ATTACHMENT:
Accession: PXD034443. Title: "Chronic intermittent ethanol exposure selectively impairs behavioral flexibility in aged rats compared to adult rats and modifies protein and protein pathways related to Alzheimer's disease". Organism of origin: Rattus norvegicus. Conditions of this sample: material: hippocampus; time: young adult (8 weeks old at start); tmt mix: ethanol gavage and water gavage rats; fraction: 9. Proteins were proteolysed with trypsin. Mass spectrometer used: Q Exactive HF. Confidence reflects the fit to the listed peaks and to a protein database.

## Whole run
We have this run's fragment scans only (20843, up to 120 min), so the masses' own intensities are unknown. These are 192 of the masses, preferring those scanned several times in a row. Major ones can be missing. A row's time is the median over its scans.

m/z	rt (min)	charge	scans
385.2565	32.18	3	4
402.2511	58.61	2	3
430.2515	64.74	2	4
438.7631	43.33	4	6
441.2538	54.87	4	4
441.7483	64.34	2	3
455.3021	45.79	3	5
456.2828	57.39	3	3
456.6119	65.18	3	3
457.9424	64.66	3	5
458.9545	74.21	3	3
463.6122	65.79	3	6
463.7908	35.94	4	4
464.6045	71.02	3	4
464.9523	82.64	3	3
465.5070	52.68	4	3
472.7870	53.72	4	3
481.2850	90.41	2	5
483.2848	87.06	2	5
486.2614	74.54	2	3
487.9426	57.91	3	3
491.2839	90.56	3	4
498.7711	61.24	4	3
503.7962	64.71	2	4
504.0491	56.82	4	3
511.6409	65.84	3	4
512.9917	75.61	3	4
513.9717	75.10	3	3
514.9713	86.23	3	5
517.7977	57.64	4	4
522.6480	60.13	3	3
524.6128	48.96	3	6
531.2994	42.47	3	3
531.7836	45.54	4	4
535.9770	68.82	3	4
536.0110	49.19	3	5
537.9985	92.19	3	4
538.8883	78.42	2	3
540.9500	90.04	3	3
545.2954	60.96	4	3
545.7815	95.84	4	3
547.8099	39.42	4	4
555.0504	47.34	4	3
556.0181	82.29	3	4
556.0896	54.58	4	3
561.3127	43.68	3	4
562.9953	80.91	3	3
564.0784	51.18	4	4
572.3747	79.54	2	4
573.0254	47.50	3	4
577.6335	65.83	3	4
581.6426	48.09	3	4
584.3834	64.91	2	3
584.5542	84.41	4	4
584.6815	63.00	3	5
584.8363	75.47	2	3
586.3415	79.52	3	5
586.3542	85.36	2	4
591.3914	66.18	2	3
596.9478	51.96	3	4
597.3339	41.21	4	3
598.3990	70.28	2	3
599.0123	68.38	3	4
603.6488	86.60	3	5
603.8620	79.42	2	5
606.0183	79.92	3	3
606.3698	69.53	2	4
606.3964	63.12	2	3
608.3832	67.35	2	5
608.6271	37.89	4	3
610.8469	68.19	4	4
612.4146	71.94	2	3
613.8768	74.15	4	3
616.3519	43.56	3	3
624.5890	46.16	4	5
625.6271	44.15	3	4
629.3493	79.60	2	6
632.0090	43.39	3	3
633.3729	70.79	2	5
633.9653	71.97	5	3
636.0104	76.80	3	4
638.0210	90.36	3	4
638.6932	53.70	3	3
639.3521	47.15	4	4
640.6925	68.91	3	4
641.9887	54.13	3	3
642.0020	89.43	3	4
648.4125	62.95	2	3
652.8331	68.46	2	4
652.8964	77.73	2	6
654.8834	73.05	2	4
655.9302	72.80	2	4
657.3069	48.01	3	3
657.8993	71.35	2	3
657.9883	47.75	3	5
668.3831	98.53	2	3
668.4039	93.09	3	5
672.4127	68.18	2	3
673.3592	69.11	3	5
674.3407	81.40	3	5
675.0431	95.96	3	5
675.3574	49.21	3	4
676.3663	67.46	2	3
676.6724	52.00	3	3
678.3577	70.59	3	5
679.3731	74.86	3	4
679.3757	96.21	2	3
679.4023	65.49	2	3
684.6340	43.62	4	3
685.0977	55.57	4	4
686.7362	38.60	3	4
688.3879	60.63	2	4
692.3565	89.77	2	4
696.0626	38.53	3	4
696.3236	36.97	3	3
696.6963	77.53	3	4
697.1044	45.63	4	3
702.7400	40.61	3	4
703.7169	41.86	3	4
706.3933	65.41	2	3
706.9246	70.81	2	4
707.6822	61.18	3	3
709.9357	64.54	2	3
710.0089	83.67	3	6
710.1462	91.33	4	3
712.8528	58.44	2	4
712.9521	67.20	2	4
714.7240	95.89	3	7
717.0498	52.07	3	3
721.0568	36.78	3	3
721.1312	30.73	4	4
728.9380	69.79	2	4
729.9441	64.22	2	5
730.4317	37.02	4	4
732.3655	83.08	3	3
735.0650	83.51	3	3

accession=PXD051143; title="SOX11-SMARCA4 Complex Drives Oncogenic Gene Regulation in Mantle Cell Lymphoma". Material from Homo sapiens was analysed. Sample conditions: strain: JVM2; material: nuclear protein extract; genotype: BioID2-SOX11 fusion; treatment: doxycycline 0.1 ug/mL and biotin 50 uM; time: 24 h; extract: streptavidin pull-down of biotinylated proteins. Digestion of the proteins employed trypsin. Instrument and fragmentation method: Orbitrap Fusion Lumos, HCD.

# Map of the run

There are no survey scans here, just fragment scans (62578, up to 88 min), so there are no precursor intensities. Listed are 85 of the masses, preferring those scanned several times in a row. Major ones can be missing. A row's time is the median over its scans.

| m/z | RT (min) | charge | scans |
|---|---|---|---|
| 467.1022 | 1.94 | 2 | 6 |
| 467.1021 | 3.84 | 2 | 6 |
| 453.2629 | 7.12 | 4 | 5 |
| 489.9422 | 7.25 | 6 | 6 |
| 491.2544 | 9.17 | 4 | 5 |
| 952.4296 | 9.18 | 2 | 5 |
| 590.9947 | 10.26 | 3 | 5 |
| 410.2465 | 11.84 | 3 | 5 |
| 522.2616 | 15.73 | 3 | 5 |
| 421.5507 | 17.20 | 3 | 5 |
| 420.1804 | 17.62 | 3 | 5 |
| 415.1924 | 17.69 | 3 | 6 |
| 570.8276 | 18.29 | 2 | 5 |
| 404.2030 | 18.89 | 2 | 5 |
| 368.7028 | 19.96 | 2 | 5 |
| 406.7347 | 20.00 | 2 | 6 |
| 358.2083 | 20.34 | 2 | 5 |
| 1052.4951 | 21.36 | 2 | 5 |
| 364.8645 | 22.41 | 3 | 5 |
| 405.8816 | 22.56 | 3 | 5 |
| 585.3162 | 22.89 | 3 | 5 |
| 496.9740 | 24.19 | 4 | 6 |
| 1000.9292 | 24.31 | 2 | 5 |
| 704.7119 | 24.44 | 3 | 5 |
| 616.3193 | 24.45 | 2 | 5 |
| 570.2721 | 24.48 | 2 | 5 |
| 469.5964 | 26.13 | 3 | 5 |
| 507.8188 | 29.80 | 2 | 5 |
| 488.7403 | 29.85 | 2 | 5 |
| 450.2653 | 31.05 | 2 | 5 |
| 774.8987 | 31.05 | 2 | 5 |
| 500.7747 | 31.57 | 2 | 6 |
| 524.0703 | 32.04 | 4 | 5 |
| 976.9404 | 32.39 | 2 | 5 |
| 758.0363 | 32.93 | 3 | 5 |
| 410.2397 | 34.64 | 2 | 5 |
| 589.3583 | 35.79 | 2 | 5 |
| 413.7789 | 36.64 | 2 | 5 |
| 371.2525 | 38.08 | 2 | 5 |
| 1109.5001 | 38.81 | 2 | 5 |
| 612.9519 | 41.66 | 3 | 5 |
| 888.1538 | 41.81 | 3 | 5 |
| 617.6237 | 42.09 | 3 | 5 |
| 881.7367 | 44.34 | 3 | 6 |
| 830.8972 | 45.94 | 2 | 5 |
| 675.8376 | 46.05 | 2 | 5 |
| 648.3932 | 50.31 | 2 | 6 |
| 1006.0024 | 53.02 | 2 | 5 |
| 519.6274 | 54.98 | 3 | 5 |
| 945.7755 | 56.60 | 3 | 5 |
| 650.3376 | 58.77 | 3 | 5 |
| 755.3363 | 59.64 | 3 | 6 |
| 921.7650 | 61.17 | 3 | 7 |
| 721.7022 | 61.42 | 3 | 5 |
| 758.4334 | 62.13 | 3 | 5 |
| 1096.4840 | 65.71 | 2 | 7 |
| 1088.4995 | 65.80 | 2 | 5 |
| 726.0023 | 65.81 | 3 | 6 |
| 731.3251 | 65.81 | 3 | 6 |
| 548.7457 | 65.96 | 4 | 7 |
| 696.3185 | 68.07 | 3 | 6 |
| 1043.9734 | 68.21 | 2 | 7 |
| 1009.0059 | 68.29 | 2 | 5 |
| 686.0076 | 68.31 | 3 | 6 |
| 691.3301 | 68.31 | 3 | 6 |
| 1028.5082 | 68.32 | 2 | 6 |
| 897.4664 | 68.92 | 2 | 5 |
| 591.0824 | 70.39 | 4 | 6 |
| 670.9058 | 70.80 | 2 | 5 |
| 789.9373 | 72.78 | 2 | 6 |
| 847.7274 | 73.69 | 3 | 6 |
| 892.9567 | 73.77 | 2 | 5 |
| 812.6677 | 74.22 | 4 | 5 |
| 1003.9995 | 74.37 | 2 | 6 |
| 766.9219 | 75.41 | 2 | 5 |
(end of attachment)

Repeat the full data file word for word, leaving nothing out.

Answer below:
Accession: PXD034443. Title: "Chronic intermittent ethanol exposure selectively impairs behavioral flexibility in aged rats compared to adult rats and modifies protein and protein pathways related to Alzheimer's disease". Organism of origin: Rattus norvegicus. Conditions of this sample: material: hippocampus; time: young adult (8 weeks old at start); tmt mix: ethanol gavage and water gavage rats; fraction: 9. Proteins were proteolysed with trypsin. Mass spectrometer used: Q Exactive HF. Confidence reflects the fit to the listed peaks and to a protein database.

## Whole run
We have this run's fragment scans only (20843, up to 120 min), so the masses' own intensities are unknown. These are 192 of the masses, preferring those scanned several times in a row. Major ones can be missing. A row's time is the median over its scans.

m/z	rt (min)	charge	scans
385.2565	32.18	3	4
402.2511	58.61	2	3
430.2515	64.74	2	4
438.7631	43.33	4	6
441.2538	54.87	4	4
441.7483	64.34	2	3
455.3021	45.79	3	5
456.2828	57.39	3	3
456.6119	65.18	3	3
457.9424	64.66	3	5
458.9545	74.21	3	3
463.6122	65.79	3	6
463.7908	35.94	4	4
464.6045	71.02	3	4
464.9523	82.64	3	3
465.5070	52.68	4	3
472.7870	53.72	4	3
481.2850	90.41	2	5
483.2848	87.06	2	5
486.2614	74.54	2	3
487.9426	57.91	3	3
491.2839	90.56	3	4
498.7711	61.24	4	3
503.7962	64.71	2	4
504.0491	56.82	4	3
511.6409	65.84	3	4
512.9917	75.61	3	4
513.9717	75.10	3	3
514.9713	86.23	3	5
517.7977	57.64	4	4
522.6480	60.13	3	3
524.6128	48.96	3	6
531.2994	42.47	3	3
531.7836	45.54	4	4
535.9770	68.82	3	4
536.0110	49.19	3	5
537.9985	92.19	3	4
538.8883	78.42	2	3
540.9500	90.04	3	3
545.2954	60.96	4	3
545.7815	95.84	4	3
547.8099	39.42	4	4
555.0504	47.34	4	3
556.0181	82.29	3	4
556.0896	54.58	4	3
561.3127	43.68	3	4
562.9953	80.91	3	3
564.0784	51.18	4	4
572.3747	79.54	2	4
573.0254	47.50	3	4
577.6335	65.83	3	4
581.6426	48.09	3	4
584.3834	64.91	2	3
584.5542	84.41	4	4
584.6815	63.00	3	5
584.8363	75.47	2	3
586.3415	79.52	3	5
586.3542	85.36	2	4
591.3914	66.18	2	3
596.9478	51.96	3	4
597.3339	41.21	4	3
598.3990	70.28	2	3
599.0123	68.38	3	4
603.6488	86.60	3	5
603.8620	79.42	2	5
606.0183	79.92	3	3
606.3698	69.53	2	4
606.3964	63.12	2	3
608.3832	67.35	2	5
608.6271	37.89	4	3
610.8469	68.19	4	4
612.4146	71.94	2	3
613.8768	74.15	4	3
616.3519	43.56	3	3
624.5890	46.16	4	5
625.6271	44.15	3	4
629.3493	79.60	2	6
632.0090	43.39	3	3
633.3729	70.79	2	5
633.9653	71.97	5	3
636.0104	76.80	3	4
638.0210	90.36	3	4
638.6932	53.70	3	3
639.3521	47.15	4	4
640.6925	68.91	3	4
641.9887	54.13	3	3
642.0020	89.43	3	4
648.4125	62.95	2	3
652.8331	68.46	2	4
652.8964	77.73	2	6
654.8834	73.05	2	4
655.9302	72.80	2	4
657.3069	48.01	3	3
657.8993	71.35	2	3
657.9883	47.75	3	5
668.3831	98.53	2	3
668.4039	93.09	3	5
672.4127	68.18	2	3
673.3592	69.11	3	5
674.3407	81.40	3	5
675.0431	95.96	3	5
675.3574	49.21	3	4
676.3663	67.46	2	3
676.6724	52.00	3	3
678.3577	70.59	3	5
679.3731	74.86	3	4
679.3757	96.21	2	3
679.4023	65.49	2	3
684.6340	43.62	4	3
685.0977	55.57	4	4
686.7362	38.60	3	4
688.3879	60.63	2	4
692.3565	89.77	2	4
696.0626	38.53	3	4
696.3236	36.97	3	3
696.6963	77.53	3	4
697.1044	45.63	4	3
702.7400	40.61	3	4
703.7169	41.86	3	4
706.3933	65.41	2	3
706.9246	70.81	2	4
707.6822	61.18	3	3
709.9357	64.54	2	3
710.0089	83.67	3	6
710.1462	91.33	4	3
712.8528	58.44	2	4
712.9521	67.20	2	4
714.7240	95.89	3	7
717.0498	52.07	3	3
721.0568	36.78	3	3
721.1312	30.73	4	4
728.9380	69.79	2	4
729.9441	64.22	2	5
730.4317	37.02	4	4
732.3655	83.08	3	3
735.0650	83.51	3	3

accession=PXD051143; title="SOX11-SMARCA4 Complex Drives Oncogenic Gene Regulation in Mantle Cell Lymphoma". Material from Homo sapiens was analysed. Sample conditions: strain: JVM2; material: nuclear protein extract; genotype: BioID2-SOX11 fusion; treatment: doxycycline 0.1 ug/mL and biotin 50 uM; time: 24 h; extract: streptavidin pull-down of biotinylated proteins. Digestion of the proteins employed trypsin. Instrument and fragmentation method: Orbitrap Fusion Lumos, HCD.

# Map of the run

There are no survey scans here, just fragment scans (62578, up to 88 min), so there are no precursor intensities. Listed are 85 of the masses, preferring those scanned several times in a row. Major ones can be missing. A row's time is the median over its scans.

| m/z | RT (min) | charge | scans |
|---|---|---|---|
| 467.1022 | 1.94 | 2 | 6 |
| 467.1021 | 3.84 | 2 | 6 |
| 453.2629 | 7.12 | 4 | 5 |
| 489.9422 | 7.25 | 6 | 6 |
| 491.2544 | 9.17 | 4 | 5 |
| 952.4296 | 9.18 | 2 | 5 |
| 590.9947 | 10.26 | 3 | 5 |
| 410.2465 | 11.84 | 3 | 5 |
| 522.2616 | 15.73 | 3 | 5 |
| 421.5507 | 17.20 | 3 | 5 |
| 420.1804 | 17.62 | 3 | 5 |
| 415.1924 | 17.69 | 3 | 6 |
| 570.8276 | 18.29 | 2 | 5 |
| 404.2030 | 18.89 | 2 | 5 |
| 368.7028 | 19.96 | 2 | 5 |
| 406.7347 | 20.00 | 2 | 6 |
| 358.2083 | 20.34 | 2 | 5 |
| 1052.4951 | 21.36 | 2 | 5 |
| 364.8645 | 22.41 | 3 | 5 |
| 405.8816 | 22.56 | 3 | 5 |
| 585.3162 | 22.89 | 3 | 5 |
| 496.9740 | 24.19 | 4 | 6 |
| 1000.9292 | 24.31 | 2 | 5 |
| 704.7119 | 24.44 | 3 | 5 |
| 616.3193 | 24.45 | 2 | 5 |
| 570.2721 | 24.48 | 2 | 5 |
| 469.5964 | 26.13 | 3 | 5 |
| 507.8188 | 29.80 | 2 | 5 |
| 488.7403 | 29.85 | 2 | 5 |
| 450.2653 | 31.05 | 2 | 5 |
| 774.8987 | 31.05 | 2 | 5 |
| 500.7747 | 31.57 | 2 | 6 |
| 524.0703 | 32.04 | 4 | 5 |
| 976.9404 | 32.39 | 2 | 5 |
| 758.0363 | 32.93 | 3 | 5 |
| 410.2397 | 34.64 | 2 | 5 |
| 589.3583 | 35.79 | 2 | 5 |
| 413.7789 | 36.64 | 2 | 5 |
| 371.2525 | 38.08 | 2 | 5 |
| 1109.5001 | 38.81 | 2 | 5 |
| 612.9519 | 41.66 | 3 | 5 |
| 888.1538 | 41.81 | 3 | 5 |
| 617.6237 | 42.09 | 3 | 5 |
| 881.7367 | 44.34 | 3 | 6 |
| 830.8972 | 45.94 | 2 | 5 |
| 675.8376 | 46.05 | 2 | 5 |
| 648.3932 | 50.31 | 2 | 6 |
| 1006.0024 | 53.02 | 2 | 5 |
| 519.6274 | 54.98 | 3 | 5 |
| 945.7755 | 56.60 | 3 | 5 |
| 650.3376 | 58.77 | 3 | 5 |
| 755.3363 | 59.64 | 3 | 6 |
| 921.7650 | 61.17 | 3 | 7 |
| 721.7022 | 61.42 | 3 | 5 |
| 758.4334 | 62.13 | 3 | 5 |
| 1096.4840 | 65.71 | 2 | 7 |
| 1088.4995 | 65.80 | 2 | 5 |
| 726.0023 | 65.81 | 3 | 6 |
| 731.3251 | 65.81 | 3 | 6 |
| 548.7457 | 65.96 | 4 | 7 |
| 696.3185 | 68.07 | 3 | 6 |
| 1043.9734 | 68.21 | 2 | 7 |
| 1009.0059 | 68.29 | 2 | 5 |
| 686.0076 | 68.31 | 3 | 6 |
| 691.3301 | 68.31 | 3 | 6 |
| 1028.5082 | 68.32 | 2 | 6 |
| 897.4664 | 68.92 | 2 | 5 |
| 591.0824 | 70.39 | 4 | 6 |
| 670.9058 | 70.80 | 2 | 5 |
| 789.9373 | 72.78 | 2 | 6 |
| 847.7274 | 73.69 | 3 | 6 |
| 892.9567 | 73.77 | 2 | 5 |
| 812.6677 | 74.22 | 4 | 5 |
| 1003.9995 | 74.37 | 2 | 6 |
| 766.9219 | 75.41 | 2 | 5 |